What Is Rebalancing?

When you diversify your portfolio, you will arrive at your target asset allocation, a defined set of proportions for each asset class. The main asset classes that typically make up allocations are stocks and bonds but you may include other categories of assets in your portfolio.

pie chart showing target asset allocation of a portfolio

Rebalancing is the practice of bringing your portfolio back in alignment with your target asset allocation. Another core strategy in investing, rebalancing is done by selling asset classes that went up in value and buying asset classes that went down in value.

Keep reading this blog or skip to our rebalancing video below from AllGen Academy.

How Do I Rebalance My Portfolio?

50/50 Stocks and Bonds Rebalancing Example 1

An investor starts with a balanced portfolio (50% stocks, 50% bonds). Throughout the year, stocks go up 20% and bonds stay flat (0% growth). At the end of the year, stocks will make up nearly 55% of the portfolio while bonds will be at approximately 45%.pie charts showing an example of portfolio rebalancing

The portfolio is riskier at the end of the year compared to where it started since stocks generally take on greater risk than bonds and now they make up a larger portion of the portfolio. It’s common for the stock market to decline after a big rise so if the portfolio stays more heavily invested in stocks, it could potentially experience bigger drops during a declining market.

To rebalance the end-of-year portfolio, the investor would sell about 5% of the stocks and buy more bonds to replace that 5%. This brings the portfolio back in alignment and reduces the risk exposure. If the market were to decline, the rebalanced portfolio would be better positioned to weather the storm.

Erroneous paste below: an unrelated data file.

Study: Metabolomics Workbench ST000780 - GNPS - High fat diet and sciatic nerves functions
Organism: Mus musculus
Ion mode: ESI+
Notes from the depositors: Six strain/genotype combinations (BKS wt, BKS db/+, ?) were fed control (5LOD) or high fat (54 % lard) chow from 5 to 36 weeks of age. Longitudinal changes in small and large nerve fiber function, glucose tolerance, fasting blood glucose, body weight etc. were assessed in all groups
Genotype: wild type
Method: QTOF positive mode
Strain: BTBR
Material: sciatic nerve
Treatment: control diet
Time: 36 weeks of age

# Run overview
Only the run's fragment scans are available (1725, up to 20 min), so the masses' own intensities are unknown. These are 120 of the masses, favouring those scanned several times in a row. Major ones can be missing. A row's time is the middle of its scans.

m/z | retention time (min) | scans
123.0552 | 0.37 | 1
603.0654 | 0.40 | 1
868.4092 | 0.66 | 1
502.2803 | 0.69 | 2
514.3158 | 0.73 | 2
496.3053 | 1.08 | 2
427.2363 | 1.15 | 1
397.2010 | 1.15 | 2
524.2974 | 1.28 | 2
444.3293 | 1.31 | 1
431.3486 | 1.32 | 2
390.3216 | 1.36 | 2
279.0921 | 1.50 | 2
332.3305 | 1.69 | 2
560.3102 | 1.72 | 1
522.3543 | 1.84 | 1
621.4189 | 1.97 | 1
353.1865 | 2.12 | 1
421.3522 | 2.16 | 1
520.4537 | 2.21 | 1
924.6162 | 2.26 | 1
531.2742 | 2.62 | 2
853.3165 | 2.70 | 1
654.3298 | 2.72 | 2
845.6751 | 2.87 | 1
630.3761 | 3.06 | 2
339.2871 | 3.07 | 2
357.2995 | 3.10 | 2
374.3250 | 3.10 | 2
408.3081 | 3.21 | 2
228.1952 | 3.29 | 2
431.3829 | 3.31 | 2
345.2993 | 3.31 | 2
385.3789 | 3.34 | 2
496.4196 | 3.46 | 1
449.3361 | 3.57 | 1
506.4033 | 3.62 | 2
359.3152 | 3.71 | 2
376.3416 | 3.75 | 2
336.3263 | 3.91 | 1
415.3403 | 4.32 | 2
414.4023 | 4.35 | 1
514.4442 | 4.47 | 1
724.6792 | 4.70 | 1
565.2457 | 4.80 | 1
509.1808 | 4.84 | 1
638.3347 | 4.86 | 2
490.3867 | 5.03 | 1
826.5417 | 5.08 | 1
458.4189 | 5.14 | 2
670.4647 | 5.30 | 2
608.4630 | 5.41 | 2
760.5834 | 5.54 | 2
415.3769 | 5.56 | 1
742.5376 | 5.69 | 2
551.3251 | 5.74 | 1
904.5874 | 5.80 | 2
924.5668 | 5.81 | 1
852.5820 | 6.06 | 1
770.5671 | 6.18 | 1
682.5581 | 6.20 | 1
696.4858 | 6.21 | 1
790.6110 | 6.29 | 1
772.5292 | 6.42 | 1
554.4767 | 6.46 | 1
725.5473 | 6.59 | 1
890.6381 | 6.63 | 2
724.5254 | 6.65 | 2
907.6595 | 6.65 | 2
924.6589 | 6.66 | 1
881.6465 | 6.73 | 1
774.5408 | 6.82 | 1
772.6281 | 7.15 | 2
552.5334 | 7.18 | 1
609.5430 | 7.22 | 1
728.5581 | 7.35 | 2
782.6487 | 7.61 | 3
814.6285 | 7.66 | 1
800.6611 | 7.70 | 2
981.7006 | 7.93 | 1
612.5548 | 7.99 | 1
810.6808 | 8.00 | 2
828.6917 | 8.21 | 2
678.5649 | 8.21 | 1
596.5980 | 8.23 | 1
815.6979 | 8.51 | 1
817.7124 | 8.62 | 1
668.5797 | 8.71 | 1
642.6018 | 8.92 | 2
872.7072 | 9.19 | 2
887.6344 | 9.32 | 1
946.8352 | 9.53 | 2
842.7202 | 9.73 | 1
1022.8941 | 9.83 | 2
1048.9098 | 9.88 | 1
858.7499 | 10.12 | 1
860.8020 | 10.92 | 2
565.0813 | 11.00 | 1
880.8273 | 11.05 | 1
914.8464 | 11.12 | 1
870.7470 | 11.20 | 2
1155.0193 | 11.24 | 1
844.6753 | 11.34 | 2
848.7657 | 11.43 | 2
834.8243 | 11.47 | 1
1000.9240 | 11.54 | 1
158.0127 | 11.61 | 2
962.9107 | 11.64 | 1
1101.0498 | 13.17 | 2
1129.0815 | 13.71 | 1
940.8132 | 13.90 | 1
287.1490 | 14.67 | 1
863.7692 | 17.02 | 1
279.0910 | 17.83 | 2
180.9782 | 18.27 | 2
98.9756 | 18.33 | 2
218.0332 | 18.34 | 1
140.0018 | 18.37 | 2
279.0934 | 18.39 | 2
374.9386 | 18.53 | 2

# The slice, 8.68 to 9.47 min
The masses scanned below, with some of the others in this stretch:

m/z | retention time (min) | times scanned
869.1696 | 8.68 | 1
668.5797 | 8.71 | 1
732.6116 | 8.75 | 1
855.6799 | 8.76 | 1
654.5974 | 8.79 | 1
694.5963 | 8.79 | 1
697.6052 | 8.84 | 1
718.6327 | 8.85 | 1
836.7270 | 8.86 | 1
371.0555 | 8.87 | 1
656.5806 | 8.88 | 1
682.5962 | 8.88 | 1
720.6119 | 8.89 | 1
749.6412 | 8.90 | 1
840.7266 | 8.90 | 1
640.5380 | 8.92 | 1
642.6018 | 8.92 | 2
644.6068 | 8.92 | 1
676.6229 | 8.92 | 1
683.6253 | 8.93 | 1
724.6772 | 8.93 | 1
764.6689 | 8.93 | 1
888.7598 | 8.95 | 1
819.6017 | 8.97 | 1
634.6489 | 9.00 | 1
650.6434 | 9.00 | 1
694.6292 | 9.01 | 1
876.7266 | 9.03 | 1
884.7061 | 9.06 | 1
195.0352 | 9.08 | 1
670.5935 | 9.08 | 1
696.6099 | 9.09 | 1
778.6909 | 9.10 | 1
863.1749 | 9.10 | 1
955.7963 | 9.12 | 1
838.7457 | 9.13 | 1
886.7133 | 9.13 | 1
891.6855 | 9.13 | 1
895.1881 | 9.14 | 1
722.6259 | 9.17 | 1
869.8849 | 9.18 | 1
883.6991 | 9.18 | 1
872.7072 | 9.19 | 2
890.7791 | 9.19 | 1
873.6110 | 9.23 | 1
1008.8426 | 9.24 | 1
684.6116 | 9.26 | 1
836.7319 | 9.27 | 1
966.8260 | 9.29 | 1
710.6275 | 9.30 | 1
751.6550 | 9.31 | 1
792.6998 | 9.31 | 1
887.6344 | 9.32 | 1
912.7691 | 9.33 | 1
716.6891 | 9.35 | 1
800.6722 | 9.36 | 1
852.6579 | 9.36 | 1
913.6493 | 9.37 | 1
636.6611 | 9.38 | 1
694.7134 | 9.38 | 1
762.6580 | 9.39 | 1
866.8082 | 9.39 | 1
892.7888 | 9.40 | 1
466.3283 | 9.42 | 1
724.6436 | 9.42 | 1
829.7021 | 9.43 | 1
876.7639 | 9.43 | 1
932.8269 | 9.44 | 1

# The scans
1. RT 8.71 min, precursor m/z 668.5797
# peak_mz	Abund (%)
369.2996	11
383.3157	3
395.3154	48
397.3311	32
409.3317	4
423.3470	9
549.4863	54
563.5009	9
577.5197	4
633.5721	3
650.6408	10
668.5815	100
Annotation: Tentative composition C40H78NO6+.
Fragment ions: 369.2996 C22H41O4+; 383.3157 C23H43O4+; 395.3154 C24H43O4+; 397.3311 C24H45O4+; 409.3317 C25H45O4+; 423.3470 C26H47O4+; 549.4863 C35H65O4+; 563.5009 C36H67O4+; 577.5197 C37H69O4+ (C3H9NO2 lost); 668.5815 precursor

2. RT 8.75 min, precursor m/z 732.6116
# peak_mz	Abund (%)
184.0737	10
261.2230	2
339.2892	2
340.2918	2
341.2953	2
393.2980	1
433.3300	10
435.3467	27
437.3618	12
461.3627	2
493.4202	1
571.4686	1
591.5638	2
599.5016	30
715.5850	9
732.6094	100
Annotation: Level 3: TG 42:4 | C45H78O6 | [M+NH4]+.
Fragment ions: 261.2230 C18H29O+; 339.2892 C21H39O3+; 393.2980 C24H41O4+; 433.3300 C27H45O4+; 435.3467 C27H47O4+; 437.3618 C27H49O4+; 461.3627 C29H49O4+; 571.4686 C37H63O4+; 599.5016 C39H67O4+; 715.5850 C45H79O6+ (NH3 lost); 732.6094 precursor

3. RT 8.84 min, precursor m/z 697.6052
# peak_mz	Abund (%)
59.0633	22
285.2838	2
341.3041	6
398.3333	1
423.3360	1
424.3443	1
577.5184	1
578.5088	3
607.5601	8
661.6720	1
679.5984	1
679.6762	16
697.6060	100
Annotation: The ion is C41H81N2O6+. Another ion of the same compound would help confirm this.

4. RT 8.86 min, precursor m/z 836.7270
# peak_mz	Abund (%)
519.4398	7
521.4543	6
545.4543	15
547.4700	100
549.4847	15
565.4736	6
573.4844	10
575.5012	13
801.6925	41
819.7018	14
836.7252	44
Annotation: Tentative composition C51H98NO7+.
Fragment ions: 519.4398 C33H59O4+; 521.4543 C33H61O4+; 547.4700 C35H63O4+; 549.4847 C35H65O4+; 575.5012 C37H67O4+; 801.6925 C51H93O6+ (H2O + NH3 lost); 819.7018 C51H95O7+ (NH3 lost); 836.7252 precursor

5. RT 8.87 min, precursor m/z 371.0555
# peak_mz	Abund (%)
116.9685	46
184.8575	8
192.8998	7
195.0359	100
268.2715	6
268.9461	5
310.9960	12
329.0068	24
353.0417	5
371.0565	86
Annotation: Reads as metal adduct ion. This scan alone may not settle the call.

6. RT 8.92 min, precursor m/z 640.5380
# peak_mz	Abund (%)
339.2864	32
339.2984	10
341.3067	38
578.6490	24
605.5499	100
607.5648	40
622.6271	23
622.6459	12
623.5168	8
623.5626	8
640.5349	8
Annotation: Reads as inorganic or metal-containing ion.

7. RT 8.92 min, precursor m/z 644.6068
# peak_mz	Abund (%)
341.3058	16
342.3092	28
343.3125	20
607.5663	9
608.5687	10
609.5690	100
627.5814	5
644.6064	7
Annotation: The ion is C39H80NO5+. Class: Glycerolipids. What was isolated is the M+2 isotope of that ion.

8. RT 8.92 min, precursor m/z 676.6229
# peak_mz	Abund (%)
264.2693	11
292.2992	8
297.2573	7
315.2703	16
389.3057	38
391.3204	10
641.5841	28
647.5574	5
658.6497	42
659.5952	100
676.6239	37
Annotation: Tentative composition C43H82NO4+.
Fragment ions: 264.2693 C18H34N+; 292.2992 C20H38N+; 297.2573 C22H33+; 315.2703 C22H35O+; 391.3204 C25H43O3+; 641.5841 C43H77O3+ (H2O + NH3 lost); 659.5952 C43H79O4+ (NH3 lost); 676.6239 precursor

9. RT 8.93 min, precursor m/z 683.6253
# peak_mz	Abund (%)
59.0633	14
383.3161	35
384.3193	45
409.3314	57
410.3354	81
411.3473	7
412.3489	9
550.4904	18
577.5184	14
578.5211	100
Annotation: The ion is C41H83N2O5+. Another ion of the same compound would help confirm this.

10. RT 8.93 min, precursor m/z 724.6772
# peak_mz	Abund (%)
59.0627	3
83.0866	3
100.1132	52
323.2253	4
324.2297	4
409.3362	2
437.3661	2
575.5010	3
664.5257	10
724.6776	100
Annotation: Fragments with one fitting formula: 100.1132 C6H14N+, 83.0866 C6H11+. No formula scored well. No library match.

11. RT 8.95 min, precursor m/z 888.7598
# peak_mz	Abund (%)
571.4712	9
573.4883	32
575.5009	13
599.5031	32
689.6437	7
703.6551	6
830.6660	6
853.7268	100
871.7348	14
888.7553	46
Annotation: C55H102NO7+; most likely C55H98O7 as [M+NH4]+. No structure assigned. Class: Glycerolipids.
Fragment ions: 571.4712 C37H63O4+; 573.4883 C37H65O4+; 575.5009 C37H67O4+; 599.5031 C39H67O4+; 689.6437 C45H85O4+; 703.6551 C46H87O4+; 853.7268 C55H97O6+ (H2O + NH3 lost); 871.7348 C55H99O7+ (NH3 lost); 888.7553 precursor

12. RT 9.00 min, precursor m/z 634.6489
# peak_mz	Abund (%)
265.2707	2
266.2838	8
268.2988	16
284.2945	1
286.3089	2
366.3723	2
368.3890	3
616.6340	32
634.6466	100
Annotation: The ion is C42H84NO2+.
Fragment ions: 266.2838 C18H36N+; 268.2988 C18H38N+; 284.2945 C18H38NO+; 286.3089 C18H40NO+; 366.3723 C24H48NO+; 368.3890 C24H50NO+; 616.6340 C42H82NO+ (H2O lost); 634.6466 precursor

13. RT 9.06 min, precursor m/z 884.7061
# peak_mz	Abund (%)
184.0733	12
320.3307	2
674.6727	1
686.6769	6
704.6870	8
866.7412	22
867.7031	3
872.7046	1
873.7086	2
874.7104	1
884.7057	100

50/50 Stocks and Bonds Rebalancing Example 2

Again an investor starts with a balanced 50/50 portfolio. Throughout the year, stocks drop 25% and bonds go up 5%. The portfolio stands at 40% stocks and 60% bonds at the end of the year. To rebalance, the investor would sell 10% in bonds and buy 10% in stocks.pie charts showing an example of portfolio rebalancing

Typically after the stock market makes a big drop, it follows with a year of gains. By rebalancing, the investor would benefit from buying stocks when they are down (buying low) and enjoying a larger bounce back in their portfolio when the stock market rises again.

How Does Rebalancing Reduce Risk and Maximize Returns?

Rebalancing is a systematic way of selling assets that are high and buying assets that are low. Done properly over time, rebalancing produces less risk in a portfolio while potentially earning greater returns.

To further illustrate the impact of rebalancing, this chart tracks two different portfolios, each starting with a 60% stock 40% bond mix.The Impact of Rebalancing on a Portfolio Shown as a Graph

The blue line portfolio is rebalanced annually while the yellow line one is never rebalanced. While the yellow portfolio had stronger returns during strong markets, it took much bigger hits during difficult markets. The blue portfolio on the other hand didn’t catch as much of the upside but also held up better on the downside. In the end, the rebalanced portfolio had better returns while taking on less risk.

For more information on rebalancing, what our video from AllGen Academy below.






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